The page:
Mario Susko: ‘A Poet of Rare Seriousness’

In today’s High Window  preview we are highlighting the work of Mario Susko, an internationally renowned Croatian poet, some of whose poems in English we published in THW3  September 1, 2016. We’re pleased to announce also that The High Window  Press has now  published End Phrase, a selection taken from Mario’s work over the last decade.  You will find below two poems taken from it. We hope that they will whet your appetite and that you will agree with Fiona Sampson that Mario Susko is ‘a poet of rare seriousness’.  Copies are available here.


Mario Susko, a witness and survivor of the war in Bosnia, received his M.A. and Ph.D. from SUNY Stony Brook in the 1970s and moved back to the US in 1993. A three-time Fulbright scholar, he has taught at the University of Sarajevo, but has lived more than half of the past 36 years in the US. He is currently an Associate Professor in the English Department at Nassau Community College in Garden City, NY.

Mario Susko: Two poems from End Phrase 


from an old dank cardboard box in the cellar
I dumped out a whole forgotten battalion
of tin soldiers I used to play with as a kid.

how it got there and when I couldn’t remember:
perhaps I outgrew wars or mother believed people
when they proclaimed: This war ended all wars.

it would have seemed so as I gazed silently
at my troops’ once colorful uniforms, now
just faded patches, telling me they’d fought

in all decisive battles, their drawn swords
twisted or broken, many a base they stood on
gone, making them look as good as dead.

some without a hand or a leg I put carefully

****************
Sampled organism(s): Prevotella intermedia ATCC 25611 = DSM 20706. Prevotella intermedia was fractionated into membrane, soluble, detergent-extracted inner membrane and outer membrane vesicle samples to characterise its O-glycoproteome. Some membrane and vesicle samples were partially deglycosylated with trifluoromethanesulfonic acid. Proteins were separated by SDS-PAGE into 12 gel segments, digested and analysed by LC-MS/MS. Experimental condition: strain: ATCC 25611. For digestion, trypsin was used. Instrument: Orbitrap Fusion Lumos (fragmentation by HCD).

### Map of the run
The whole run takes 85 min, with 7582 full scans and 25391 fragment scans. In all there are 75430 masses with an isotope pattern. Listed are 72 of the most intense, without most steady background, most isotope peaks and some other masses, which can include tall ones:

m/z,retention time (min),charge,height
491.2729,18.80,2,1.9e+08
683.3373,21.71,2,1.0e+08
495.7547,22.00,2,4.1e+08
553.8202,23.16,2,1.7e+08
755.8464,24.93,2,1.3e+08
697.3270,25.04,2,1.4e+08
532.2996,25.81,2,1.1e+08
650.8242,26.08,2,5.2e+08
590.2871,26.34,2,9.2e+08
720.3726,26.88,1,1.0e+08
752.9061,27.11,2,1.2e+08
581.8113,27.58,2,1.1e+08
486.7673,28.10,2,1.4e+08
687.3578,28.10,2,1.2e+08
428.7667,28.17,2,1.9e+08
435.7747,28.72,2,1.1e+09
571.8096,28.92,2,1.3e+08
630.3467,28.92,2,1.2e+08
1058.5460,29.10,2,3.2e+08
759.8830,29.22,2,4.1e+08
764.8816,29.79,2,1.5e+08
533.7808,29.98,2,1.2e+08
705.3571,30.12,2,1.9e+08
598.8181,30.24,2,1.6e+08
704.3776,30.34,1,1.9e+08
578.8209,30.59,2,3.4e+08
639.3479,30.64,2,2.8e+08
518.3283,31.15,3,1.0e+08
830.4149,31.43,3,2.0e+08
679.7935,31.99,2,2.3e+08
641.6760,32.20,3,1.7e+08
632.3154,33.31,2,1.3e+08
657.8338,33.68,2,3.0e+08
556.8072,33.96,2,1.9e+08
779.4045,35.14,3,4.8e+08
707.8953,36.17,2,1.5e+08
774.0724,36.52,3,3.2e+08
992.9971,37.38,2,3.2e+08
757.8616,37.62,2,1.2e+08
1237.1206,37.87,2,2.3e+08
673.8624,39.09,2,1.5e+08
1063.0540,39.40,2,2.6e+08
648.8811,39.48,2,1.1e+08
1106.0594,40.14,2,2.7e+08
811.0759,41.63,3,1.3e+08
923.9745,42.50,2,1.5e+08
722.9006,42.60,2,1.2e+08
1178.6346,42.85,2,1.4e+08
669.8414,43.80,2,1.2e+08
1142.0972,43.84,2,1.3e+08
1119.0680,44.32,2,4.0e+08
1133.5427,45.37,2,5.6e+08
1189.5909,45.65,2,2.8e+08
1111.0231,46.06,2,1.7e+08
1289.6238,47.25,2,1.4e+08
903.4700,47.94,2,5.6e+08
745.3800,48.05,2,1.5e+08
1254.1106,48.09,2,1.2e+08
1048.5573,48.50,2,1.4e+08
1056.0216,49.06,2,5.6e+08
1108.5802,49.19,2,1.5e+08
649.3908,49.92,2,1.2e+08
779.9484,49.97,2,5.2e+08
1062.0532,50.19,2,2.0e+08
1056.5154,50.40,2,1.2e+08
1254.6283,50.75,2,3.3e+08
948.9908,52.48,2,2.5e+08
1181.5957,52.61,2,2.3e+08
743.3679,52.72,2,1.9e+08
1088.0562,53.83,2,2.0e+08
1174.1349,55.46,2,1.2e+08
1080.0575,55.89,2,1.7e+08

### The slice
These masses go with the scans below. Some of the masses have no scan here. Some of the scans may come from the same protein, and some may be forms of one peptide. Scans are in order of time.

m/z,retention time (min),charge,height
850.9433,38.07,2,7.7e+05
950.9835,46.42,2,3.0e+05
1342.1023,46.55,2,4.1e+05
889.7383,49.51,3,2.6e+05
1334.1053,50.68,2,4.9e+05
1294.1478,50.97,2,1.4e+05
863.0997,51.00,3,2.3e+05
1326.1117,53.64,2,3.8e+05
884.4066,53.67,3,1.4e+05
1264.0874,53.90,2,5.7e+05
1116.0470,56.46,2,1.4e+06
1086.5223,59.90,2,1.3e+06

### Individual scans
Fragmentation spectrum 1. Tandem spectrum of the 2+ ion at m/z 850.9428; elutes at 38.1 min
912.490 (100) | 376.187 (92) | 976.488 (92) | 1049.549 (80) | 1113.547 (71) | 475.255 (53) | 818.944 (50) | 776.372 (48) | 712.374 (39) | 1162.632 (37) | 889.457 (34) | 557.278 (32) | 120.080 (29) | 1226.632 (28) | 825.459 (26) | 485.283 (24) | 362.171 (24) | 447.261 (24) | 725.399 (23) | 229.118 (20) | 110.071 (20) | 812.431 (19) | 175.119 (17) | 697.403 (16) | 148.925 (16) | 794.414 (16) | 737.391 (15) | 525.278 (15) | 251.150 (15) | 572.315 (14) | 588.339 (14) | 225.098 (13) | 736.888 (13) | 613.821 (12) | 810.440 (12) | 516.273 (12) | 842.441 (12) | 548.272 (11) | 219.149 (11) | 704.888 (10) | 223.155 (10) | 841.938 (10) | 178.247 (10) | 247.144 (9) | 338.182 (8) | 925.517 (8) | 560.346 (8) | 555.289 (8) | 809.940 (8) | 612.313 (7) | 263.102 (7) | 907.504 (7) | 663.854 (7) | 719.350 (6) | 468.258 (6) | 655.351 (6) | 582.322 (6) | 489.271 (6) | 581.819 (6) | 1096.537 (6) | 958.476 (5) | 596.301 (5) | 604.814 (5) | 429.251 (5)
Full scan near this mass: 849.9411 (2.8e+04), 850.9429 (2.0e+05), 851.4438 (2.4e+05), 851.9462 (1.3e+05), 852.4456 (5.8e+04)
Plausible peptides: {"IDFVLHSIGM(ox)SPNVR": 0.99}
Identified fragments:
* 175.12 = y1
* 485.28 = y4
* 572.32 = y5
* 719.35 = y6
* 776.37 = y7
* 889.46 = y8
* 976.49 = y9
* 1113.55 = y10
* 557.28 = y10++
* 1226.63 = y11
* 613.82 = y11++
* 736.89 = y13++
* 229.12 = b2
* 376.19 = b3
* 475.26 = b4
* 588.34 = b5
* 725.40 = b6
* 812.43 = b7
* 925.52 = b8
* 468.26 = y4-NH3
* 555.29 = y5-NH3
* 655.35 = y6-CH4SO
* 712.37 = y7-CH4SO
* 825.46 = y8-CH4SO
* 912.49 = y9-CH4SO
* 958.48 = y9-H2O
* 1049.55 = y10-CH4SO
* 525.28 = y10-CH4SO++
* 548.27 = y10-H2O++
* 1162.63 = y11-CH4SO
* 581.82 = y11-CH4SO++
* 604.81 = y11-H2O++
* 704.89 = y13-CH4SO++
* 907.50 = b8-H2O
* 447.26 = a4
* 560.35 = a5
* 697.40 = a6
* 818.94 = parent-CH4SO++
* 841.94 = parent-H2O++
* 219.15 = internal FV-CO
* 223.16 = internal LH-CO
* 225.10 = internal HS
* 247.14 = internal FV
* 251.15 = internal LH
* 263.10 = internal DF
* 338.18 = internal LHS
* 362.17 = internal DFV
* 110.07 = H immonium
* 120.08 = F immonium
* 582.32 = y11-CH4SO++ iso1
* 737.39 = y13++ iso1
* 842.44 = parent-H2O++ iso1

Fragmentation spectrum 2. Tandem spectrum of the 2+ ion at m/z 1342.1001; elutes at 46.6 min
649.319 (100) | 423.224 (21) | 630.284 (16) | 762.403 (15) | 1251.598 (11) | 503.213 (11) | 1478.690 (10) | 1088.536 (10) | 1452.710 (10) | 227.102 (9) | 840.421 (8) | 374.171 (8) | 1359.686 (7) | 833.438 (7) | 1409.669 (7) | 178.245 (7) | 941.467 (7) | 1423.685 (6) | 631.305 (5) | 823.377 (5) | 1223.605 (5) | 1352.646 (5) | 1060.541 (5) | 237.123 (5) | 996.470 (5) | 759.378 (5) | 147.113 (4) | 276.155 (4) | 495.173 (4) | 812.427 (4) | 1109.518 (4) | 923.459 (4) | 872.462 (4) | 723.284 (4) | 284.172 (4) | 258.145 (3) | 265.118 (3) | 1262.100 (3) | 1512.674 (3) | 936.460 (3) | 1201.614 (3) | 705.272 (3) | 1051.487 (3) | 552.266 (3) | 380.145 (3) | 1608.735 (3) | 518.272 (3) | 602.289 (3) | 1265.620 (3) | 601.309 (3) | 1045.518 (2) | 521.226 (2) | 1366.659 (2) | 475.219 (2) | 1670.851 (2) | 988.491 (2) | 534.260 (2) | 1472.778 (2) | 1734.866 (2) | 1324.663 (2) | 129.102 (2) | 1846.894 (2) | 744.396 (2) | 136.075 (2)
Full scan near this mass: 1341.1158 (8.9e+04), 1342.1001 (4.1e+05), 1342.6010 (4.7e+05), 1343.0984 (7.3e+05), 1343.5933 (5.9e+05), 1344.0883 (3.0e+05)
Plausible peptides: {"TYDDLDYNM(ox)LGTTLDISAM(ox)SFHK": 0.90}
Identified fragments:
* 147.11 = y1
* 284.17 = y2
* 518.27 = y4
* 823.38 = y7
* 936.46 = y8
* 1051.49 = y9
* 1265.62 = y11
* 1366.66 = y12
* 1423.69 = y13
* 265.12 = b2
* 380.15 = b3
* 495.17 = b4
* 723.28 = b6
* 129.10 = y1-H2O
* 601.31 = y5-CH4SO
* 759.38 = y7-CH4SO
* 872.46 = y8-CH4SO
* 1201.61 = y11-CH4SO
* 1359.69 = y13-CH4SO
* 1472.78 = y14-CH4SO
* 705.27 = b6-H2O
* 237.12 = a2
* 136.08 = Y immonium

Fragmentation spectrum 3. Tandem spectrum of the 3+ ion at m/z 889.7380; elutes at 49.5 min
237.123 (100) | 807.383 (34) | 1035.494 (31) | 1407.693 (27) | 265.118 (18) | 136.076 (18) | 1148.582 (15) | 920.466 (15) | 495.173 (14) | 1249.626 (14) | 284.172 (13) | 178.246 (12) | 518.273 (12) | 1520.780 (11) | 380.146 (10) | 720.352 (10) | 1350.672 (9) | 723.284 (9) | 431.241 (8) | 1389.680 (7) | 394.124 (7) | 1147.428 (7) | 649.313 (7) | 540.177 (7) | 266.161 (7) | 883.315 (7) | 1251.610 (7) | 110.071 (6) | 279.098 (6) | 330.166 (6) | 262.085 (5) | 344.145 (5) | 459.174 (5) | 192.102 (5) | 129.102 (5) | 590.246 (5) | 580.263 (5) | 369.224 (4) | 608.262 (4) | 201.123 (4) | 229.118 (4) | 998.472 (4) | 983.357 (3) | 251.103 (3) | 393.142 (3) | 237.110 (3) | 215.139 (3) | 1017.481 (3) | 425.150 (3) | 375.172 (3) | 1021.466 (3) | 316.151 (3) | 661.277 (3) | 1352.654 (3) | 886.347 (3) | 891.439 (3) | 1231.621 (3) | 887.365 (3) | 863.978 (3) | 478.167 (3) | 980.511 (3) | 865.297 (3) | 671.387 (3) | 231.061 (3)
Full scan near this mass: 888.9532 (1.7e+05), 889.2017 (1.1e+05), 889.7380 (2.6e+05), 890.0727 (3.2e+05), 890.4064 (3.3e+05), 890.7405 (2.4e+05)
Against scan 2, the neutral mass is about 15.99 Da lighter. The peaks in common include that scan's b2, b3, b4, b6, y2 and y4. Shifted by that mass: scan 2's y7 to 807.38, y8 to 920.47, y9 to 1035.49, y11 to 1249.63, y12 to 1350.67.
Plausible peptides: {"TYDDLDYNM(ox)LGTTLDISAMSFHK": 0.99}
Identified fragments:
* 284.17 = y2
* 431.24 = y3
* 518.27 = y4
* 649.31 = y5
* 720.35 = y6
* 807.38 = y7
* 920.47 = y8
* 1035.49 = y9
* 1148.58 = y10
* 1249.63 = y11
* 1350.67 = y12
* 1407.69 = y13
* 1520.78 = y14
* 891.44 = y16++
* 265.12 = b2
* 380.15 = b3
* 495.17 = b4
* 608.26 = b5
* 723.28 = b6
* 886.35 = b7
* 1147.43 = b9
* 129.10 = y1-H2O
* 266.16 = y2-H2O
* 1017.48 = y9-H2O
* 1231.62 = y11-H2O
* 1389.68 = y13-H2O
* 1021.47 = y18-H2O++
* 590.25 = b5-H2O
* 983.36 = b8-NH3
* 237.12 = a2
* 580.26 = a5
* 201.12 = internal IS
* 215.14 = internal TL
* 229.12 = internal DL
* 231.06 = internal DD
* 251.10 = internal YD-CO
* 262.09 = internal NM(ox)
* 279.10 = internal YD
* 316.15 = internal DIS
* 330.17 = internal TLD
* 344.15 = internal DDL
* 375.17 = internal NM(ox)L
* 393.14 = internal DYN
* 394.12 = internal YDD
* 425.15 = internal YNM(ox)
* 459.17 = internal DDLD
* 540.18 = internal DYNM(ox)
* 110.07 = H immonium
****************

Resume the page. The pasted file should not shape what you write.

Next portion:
back into the box, together with two wooden
horses, their head dangling on a shiny wire.

what I really needed now was a few tanks,
if nothing else some heavy artillery pieces,
for I knew the advanced armored units

had already reached the suburb, intent
on crossing the river behind my building
and linking up with the encamped mercenaries.

my army was the only thing that stood
in their way, yet no plan would I’ve been able
to devise that would save us from being overrun.

the following night, when the steady rumble
of tracks and engines began to drown out
the croaking of frogs at the river bank,

I painted with a crayon I found on the floor
a red cross sign on the box and put it
in the drum of a discarded washing machine.

I took those battle ready soldiers to the lobby
and set them down on the highest step, all
of us in a combat line facing the front door.

later, through half-closed eyes and the dark, I
saw a ten year old kid I grew up with burst in,
brandishing a wooden sword, a paper cocked hat

on his head, and we fought again, I, a twelve
year old veteran, swinging my mother’s broomstick,
until we both fell exhausted and said: Truce.


the center can probably hold
even if you think it is where you
stand, the problem, though, arises
when you try to claim you also know
where its circumference is.

to prove that you would have
to circumscribe it, though everything
keeps telling you you’d have to walk
a straight line you could never consider
to be part of anything else but itself.

that’s why God let us find out
about the earth and the sun,
what moved and what didn’t,
yet kept from us why something
can be everywhere by being nowhere –

and that was a cruel thing to do,
perhaps his ultimate irony when it
comes to the power of knowing.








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